The Akbar I Don’t Know

I have hardly known Mr MJ Akbar who is making news for the wrong reasons lately. I spoke to him once on the telephone, in the late nineties. He was with The Asian Age then. I gave him ten on ten for his manners and politeness. Then, for over a dozen and moreMJ Akbar years I have feasted on his articles in the print media––his analysis of the current national and international affairs is remarkable. I find his diction good, better than most others. Then, on two occasions, I have heard him live and found him to be a very eloquent speaker. My cognition has created a certain image of him––that of an intellectual. Period.

I think I still don’t know Mr Akbar. Do I need to know him? Well, I don’t think, I do. But what I am interested in is a discourse, which leads to improvement in the prevailing environment for women in the country in general, and the workplaces, in particular. I owe that approach to many I care for.

Something that started as a ripple a few days ago is metamorphosing into a tsunami of sorts. In its spate it has taken many big names, the likes of Nana Patekar, Alok Nath and of course, Mr MJ Akbar. Trial by the media has begun; verdicts on the basis of loud debates are already being splashed on the walls.

The lifestyles and work ethos of the people who are making the headlines are like closed books of Greek literature to many in the stands. The impression is that people involved, either do not understand the meaning of a clear ‘NO’, or blatantly exploit their power and position. One can only be a spectator until a designated court pronounces a verdict. Not really! Media reports of the last few days raise a valid question: “There is smoke; where is the fire?”

Beyond applause for daring to speak up against the treatment meted out to them in their workplaces these courageous women deserve the support due to them; a cheer less, for those who jumped on the bandwagon as an after thought. At the moment, some of the people who are speaking up appear to have axes to grind. Many others, who can, or must speak, and more importantly, whose voices matter, are silent. Are there skeletons that might tumble out of the cupboards if they broke their silence?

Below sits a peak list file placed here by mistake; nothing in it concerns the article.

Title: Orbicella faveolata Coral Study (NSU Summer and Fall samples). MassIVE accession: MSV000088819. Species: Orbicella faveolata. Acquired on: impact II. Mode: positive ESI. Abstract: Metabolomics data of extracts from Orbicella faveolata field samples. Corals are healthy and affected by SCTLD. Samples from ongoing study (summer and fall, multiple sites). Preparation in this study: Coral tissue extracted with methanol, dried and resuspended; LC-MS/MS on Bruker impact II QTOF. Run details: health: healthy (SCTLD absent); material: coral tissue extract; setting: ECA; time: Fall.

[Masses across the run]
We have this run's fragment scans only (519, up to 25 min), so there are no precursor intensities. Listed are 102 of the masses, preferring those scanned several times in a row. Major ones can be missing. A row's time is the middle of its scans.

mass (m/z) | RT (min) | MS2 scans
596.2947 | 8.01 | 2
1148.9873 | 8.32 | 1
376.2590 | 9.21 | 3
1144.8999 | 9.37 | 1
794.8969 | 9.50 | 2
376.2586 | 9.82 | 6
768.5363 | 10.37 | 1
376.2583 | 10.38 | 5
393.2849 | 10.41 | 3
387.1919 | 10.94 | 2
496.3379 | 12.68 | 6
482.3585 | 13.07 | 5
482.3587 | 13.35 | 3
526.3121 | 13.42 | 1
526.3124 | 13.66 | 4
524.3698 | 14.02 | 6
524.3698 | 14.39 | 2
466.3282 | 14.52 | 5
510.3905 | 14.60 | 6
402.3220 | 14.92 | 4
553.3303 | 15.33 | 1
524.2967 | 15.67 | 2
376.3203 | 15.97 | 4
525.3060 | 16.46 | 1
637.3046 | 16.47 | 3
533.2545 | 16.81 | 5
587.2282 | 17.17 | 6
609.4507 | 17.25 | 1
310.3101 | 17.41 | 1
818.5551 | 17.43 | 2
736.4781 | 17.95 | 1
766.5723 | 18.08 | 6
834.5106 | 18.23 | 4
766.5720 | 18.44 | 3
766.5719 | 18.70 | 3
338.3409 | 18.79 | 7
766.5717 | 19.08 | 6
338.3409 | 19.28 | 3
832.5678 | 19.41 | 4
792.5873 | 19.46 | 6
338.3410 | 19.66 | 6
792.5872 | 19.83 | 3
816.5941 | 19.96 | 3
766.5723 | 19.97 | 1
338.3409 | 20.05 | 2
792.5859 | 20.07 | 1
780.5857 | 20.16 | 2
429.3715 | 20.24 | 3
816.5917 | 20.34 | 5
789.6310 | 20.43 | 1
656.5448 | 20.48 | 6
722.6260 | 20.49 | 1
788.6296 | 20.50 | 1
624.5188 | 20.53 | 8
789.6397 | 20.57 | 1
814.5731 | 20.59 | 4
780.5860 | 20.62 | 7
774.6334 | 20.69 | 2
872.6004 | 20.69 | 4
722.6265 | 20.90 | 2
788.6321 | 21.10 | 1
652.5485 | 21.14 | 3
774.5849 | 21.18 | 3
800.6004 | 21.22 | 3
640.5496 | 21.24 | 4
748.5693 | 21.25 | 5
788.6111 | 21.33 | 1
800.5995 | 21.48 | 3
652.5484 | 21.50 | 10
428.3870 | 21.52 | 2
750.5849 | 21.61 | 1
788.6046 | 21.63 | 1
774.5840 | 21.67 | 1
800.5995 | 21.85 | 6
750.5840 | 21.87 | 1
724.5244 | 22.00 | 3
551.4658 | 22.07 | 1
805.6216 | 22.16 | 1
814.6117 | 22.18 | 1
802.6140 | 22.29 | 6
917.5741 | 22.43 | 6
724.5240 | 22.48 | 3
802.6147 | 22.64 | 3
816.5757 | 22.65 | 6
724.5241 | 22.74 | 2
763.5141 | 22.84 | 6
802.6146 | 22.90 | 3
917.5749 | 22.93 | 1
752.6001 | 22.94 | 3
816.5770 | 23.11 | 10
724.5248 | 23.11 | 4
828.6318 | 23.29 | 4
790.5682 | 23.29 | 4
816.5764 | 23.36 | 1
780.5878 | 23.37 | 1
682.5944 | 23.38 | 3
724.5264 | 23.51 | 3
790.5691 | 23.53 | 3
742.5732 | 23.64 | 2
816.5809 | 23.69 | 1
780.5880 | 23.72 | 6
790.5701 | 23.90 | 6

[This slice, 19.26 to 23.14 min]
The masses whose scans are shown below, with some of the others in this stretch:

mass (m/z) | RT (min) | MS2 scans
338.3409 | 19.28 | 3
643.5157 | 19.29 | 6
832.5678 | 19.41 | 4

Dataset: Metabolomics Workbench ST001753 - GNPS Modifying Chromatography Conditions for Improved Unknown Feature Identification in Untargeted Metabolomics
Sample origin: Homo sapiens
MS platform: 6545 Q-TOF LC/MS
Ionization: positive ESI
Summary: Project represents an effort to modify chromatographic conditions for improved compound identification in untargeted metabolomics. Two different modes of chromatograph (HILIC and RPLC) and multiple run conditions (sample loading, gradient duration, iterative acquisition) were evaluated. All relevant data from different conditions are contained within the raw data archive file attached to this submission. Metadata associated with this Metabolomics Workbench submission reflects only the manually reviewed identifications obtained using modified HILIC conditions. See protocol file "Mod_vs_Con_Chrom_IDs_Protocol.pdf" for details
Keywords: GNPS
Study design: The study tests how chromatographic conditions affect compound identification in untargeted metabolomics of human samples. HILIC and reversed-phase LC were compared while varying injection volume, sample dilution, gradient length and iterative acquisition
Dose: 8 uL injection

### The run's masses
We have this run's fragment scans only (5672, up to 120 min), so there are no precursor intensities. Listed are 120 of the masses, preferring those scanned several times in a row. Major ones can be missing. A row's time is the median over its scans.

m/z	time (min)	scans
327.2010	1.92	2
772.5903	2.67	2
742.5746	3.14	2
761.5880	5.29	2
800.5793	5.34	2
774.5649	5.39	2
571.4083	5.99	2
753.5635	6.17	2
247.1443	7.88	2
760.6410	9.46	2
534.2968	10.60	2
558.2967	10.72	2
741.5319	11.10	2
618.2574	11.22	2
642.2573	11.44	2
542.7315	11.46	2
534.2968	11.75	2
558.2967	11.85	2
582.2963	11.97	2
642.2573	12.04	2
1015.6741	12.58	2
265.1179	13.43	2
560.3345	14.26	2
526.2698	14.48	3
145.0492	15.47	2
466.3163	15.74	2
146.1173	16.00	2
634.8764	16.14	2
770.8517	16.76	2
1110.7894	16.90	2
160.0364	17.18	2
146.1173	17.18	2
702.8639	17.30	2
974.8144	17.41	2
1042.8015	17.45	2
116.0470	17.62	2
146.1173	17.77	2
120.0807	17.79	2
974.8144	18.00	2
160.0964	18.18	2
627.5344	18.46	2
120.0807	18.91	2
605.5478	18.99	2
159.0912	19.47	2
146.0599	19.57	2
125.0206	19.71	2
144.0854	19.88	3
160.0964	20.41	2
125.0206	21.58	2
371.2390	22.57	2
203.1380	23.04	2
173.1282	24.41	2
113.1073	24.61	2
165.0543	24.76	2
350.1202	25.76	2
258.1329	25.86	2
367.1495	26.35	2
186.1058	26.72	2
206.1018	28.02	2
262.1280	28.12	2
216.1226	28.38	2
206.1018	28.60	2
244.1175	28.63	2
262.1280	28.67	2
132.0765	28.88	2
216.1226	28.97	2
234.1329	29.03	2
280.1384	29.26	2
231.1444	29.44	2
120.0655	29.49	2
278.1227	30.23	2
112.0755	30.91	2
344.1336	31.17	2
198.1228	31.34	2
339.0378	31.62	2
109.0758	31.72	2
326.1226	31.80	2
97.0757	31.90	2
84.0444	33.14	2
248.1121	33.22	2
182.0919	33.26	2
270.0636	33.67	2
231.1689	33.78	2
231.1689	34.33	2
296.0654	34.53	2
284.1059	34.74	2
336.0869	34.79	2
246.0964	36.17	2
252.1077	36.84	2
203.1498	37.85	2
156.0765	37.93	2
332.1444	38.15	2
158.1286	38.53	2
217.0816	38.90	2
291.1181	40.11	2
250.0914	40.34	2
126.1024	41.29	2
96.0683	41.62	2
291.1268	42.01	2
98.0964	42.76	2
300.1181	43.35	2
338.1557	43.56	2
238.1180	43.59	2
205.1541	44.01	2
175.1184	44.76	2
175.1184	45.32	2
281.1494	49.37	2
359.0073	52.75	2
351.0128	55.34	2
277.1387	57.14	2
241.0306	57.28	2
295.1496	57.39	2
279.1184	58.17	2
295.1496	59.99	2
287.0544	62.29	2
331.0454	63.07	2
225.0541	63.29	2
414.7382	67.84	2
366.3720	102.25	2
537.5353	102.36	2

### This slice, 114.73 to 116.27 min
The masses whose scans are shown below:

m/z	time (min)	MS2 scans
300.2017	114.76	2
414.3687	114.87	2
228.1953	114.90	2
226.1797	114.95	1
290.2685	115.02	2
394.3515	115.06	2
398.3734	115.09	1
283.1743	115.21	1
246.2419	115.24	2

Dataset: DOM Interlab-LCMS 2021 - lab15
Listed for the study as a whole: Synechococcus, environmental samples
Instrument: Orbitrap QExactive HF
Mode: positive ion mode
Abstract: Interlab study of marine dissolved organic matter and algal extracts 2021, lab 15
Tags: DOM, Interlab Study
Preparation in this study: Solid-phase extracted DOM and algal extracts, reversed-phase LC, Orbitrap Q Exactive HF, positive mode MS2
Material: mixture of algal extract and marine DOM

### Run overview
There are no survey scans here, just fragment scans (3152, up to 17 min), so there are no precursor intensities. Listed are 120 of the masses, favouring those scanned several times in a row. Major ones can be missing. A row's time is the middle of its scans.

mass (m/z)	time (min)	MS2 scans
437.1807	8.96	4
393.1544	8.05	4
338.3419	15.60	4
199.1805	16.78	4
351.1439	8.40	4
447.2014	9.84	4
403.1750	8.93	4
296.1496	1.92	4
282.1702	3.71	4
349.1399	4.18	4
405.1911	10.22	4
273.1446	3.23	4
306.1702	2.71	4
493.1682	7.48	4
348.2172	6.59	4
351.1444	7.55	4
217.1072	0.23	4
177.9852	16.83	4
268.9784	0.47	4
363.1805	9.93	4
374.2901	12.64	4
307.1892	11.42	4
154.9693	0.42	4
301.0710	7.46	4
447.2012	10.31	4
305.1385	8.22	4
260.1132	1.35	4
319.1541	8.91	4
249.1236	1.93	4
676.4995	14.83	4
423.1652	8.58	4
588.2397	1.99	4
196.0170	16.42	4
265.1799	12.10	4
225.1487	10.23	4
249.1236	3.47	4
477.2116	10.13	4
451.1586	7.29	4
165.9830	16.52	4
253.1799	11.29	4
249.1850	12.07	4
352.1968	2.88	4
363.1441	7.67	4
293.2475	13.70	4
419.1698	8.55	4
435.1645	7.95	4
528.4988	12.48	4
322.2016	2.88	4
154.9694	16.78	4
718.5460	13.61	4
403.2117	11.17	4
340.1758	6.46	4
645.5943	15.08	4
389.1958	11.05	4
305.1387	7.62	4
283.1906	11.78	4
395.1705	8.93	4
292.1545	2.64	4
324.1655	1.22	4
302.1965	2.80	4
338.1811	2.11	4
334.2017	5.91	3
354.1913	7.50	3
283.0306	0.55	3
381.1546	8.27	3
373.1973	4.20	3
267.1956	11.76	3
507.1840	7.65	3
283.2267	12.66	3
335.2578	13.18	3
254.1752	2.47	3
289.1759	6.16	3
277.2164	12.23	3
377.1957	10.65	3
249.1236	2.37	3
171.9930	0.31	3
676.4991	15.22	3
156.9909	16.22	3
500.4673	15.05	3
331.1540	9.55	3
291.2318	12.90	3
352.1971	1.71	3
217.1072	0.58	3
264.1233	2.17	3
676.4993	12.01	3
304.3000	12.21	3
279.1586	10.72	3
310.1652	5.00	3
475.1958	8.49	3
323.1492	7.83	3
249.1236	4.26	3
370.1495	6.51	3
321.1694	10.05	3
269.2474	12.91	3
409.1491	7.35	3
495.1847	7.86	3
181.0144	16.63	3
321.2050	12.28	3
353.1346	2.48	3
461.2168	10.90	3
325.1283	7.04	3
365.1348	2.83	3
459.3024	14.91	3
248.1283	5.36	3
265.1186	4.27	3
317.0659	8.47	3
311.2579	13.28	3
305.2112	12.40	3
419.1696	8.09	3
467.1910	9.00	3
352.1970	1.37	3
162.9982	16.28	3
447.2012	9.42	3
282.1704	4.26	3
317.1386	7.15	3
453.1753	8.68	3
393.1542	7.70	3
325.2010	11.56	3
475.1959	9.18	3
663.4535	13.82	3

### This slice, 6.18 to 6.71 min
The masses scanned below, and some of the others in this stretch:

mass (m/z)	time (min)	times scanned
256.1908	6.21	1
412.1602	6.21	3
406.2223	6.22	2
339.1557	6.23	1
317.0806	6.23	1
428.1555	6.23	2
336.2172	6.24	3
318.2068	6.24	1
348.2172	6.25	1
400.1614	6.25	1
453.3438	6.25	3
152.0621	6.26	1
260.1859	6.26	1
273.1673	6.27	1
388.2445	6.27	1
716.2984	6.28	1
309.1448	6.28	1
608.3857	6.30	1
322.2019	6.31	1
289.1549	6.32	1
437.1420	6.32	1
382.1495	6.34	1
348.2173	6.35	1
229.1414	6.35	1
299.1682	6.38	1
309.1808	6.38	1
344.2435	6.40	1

It is time for well-meaning people, people who are in the know of the working in those domains, to speak up. Dante has said, “The darkest places in hell are reserved for those who maintain their neutrality in times of moral crisis.” That said, there is no reason to speak in favour or against an individual. People can speak on the issue of harassment in workplaces and how it needs to be addressed.

One last thought: Some in the media are using the epithet––Battle of the Sexes––while discussing these issues, which incite passions. Other expressions doing the rounds are picking up cudgels and, in similar context, demolishing the male bastion. People would do well to coin and use terms that bring the people (of the two sexes) to see in the same direction rather than be adversaries working for the same cause. There are enough people on both sides of the imaginary line who think alike. Their solidarity needs to be consolidated for whatever it is worth.